The CAF Champions League can improve by learning from other football competition. Therefore, we had a football chat with Ryan Walters and Matthew Binns of K League United and learnt what South Korea is doing about marketing the league, playing young players and more.

Read on… ☺️

Let Africa know, what is K League United all about?

K League United

I started K League United in 2015 with the goal of becoming a central hub to gather as many voices covering the league into one spot as possible. What started as a passion project has led to being the official English content provider for K League covering the latest news, opinions, player interviews, match previews and more for K League 1, K League 2, and the South Korean National Football Team.

There are nearly 20 of us involved in the project now with a weekly podcast and many other offerings to give people as much information about the league as possible.

And how much do you know about the CAF Champions League?

With our main focus on K League and the Asian Champions League (and the various leagues involved in that competition), I will admit it’s a very cursory knowledge of the competition. As is the case with any Champions League competition throughout the world, I’d be curious to watch more matches in the future though.

How well would K League sides do in the CAFCL?

Jeonbuk Hyundai v Mamelodi Sundowns
Last time a CAFCL team met a K League team

It is difficult to say as each league has its own unique playing style and training culture. In the K League, running and athleticism are traditionally prioritised with many sides employing high-pressing tactics. However, we are seeing some clubs such as Gangwon move away from this style and into a more passing-focused strategy, looking very dangerous when doing so.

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I also feel the quality of the domestic talent in Korea, particularly those coming through recently, is higher on the whole than their neighbouring countries, further exemplified by South Korea’s win in the AFC U23 Championships back in January. I would like to think K League sides would fare well based on their standing in Asia but I’m sure it would still prove a challenge.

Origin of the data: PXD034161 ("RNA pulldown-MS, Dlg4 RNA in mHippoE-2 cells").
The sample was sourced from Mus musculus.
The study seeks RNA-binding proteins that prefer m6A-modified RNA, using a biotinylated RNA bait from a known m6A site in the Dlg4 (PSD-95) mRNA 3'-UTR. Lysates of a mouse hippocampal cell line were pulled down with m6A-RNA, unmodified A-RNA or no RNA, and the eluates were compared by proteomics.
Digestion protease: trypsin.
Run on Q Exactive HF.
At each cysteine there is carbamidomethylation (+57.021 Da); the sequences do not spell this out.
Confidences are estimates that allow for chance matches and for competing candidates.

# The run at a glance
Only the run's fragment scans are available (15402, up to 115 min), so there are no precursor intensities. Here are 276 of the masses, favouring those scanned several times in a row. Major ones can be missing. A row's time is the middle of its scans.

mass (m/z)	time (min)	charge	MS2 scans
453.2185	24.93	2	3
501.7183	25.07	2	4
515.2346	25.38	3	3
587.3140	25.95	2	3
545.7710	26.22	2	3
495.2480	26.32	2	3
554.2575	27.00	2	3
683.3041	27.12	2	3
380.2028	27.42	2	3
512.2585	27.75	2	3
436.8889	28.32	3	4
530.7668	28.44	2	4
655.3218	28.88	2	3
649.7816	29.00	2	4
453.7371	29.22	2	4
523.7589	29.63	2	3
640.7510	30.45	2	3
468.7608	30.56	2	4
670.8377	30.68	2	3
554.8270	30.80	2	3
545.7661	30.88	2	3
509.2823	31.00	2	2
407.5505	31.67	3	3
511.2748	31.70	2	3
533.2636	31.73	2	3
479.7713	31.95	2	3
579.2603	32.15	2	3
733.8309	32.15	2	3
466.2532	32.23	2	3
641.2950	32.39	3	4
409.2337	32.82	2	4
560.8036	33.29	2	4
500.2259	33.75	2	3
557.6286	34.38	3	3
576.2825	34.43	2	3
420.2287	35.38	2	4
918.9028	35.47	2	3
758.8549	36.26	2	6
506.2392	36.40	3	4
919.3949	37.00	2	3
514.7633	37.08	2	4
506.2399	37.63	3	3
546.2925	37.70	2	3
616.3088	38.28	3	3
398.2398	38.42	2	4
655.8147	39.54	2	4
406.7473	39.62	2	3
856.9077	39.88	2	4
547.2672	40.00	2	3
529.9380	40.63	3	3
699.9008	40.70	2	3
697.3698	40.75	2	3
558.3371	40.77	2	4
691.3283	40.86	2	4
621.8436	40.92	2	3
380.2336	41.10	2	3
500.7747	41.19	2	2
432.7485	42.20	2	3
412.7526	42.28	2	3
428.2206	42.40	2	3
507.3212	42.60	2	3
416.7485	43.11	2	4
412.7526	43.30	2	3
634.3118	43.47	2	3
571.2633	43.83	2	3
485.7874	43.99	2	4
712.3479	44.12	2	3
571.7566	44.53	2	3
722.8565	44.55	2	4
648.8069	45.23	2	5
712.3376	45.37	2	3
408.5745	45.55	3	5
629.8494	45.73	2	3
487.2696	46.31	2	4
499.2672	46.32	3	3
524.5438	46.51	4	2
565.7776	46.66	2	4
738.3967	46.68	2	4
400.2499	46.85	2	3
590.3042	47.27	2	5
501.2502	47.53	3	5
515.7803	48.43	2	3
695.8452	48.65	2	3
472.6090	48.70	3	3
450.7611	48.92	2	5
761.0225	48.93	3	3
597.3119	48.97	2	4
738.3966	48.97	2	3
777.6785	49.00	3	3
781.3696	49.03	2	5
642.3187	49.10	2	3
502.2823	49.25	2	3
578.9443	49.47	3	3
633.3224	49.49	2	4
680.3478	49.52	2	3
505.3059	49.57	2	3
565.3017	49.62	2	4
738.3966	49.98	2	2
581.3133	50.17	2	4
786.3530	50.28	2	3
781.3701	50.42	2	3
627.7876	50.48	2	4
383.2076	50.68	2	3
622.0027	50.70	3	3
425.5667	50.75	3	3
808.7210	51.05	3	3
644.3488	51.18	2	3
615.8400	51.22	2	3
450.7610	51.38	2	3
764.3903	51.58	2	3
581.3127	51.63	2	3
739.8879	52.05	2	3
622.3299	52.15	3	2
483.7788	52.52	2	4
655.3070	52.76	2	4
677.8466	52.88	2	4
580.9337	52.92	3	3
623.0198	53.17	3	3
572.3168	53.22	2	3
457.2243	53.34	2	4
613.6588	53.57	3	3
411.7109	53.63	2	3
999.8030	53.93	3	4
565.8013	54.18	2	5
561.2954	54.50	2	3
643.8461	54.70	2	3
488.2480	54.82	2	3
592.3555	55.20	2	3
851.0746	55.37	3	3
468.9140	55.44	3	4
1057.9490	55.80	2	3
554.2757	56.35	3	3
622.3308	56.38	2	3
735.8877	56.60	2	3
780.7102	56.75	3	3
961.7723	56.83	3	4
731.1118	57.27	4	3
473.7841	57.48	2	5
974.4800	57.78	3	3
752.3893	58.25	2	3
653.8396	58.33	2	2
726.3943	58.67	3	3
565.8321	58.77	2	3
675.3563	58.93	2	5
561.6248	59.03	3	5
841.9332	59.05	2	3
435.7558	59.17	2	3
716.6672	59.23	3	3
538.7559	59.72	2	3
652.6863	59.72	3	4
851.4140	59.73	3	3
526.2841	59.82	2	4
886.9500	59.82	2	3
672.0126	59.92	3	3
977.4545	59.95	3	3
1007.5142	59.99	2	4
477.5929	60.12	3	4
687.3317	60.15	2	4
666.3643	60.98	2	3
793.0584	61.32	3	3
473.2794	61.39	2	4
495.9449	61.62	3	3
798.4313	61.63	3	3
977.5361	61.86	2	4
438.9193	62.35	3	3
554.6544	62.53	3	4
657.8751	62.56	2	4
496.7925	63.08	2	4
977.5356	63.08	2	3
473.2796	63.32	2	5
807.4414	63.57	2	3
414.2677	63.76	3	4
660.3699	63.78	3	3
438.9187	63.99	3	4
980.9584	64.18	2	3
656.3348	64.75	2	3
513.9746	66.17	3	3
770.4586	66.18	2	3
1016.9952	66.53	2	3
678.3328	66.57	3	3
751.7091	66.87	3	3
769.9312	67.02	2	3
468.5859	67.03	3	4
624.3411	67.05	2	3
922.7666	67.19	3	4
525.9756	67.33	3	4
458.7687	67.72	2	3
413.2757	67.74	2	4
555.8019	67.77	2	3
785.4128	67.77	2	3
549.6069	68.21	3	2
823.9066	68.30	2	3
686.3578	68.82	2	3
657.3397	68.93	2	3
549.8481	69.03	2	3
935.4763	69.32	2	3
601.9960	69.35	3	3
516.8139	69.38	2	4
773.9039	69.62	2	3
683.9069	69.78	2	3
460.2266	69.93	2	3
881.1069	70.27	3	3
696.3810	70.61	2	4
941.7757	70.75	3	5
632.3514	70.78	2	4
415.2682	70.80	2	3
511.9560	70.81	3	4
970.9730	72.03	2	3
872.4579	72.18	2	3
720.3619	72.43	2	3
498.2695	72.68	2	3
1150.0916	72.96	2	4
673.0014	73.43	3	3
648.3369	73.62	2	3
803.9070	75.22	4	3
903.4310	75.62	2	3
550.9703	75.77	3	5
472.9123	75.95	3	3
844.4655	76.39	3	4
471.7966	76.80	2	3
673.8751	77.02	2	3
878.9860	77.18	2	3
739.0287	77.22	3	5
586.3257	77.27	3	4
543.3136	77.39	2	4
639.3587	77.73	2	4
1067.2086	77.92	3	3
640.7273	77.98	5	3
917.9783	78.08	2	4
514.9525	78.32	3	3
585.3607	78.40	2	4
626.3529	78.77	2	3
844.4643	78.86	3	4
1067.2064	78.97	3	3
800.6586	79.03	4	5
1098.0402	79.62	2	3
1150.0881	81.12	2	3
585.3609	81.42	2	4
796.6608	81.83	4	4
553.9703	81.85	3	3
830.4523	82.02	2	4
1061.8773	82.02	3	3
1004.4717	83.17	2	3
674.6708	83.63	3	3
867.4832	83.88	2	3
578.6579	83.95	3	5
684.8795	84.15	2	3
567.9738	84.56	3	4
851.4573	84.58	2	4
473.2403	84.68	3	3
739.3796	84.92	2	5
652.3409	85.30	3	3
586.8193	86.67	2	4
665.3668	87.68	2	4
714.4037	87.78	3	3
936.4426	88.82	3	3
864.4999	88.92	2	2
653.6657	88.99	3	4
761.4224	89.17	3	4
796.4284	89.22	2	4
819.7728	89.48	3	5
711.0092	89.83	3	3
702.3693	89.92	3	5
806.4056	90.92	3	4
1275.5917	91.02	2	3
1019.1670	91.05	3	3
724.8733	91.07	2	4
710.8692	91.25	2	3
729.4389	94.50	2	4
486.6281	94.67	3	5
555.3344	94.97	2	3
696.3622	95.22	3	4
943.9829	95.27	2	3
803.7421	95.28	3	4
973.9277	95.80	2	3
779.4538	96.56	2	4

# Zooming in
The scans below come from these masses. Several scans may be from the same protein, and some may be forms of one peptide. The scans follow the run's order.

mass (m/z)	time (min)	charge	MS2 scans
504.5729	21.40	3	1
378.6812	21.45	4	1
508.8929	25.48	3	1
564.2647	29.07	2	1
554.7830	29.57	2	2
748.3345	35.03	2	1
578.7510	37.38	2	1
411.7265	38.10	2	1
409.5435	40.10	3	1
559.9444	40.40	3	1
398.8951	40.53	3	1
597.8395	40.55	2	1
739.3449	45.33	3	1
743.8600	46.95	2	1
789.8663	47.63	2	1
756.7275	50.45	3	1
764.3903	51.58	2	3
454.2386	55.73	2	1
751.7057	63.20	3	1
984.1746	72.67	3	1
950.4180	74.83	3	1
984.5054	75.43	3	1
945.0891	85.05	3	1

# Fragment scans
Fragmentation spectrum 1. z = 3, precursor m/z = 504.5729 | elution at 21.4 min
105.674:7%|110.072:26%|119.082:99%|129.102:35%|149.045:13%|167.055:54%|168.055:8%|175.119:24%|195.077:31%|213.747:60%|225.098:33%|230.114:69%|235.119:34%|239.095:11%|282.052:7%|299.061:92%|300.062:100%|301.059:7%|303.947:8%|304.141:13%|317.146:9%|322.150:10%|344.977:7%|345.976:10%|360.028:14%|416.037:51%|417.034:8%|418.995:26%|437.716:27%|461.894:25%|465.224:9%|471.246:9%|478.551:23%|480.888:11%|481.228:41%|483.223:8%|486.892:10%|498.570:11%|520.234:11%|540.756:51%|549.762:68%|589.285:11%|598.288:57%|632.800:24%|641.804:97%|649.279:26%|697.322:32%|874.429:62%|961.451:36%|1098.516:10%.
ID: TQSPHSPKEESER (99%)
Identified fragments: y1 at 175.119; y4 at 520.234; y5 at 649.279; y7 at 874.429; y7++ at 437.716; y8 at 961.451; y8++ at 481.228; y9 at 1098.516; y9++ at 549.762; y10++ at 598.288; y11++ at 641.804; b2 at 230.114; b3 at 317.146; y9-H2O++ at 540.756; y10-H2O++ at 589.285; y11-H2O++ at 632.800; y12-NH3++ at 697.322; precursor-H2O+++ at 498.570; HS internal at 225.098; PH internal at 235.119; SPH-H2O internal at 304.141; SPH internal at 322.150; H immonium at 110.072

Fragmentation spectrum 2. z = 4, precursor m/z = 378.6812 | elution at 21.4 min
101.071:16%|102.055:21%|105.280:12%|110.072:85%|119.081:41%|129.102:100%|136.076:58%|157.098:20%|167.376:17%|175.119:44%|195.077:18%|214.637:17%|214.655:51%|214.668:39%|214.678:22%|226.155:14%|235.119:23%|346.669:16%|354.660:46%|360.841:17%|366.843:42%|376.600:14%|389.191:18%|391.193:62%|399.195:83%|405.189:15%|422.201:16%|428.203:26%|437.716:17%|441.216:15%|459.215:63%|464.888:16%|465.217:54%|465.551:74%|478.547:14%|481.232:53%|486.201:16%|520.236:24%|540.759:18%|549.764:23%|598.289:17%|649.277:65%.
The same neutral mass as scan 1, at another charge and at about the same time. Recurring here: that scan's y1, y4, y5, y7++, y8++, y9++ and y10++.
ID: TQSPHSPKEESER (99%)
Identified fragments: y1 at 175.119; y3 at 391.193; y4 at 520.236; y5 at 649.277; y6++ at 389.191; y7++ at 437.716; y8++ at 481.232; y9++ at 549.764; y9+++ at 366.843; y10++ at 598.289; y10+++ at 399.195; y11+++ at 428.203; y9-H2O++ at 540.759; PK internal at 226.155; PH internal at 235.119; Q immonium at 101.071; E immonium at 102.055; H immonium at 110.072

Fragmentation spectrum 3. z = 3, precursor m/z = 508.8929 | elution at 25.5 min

K League teams take the Champions League very seriously. What do you think are the most important factors for good CL performance?

Squad depth. K League already has a hectic schedule as it is with several months of double game weeks in the Korean summer, and FA Cup duties on top of that. Adding in midweek clashes against some of the best the continent has to offer, and the long travel usually involved in an away day, endurance is tested more than anything else.

If the manager doesn’t have enough trust in their players to rotate regularly during the season or in Cup competitions, then they’re sure to burn out and not make it very far into competitions.

Why do you think K League clubs do not sign players from Africa?

The K League operates a 3+1+1 rule when it comes to overseas signings, with three international players from any nation allowed, plus an additional spot for a player from an AFC nation and one from an ASEAN region. Excluding the military side, there are 21 teams across both divisions meaning that space for international signings are at a premium, with clubs having a tendency to sign players already established within the league or use already established contacts with agents and their own, sometimes limited, scouting networks.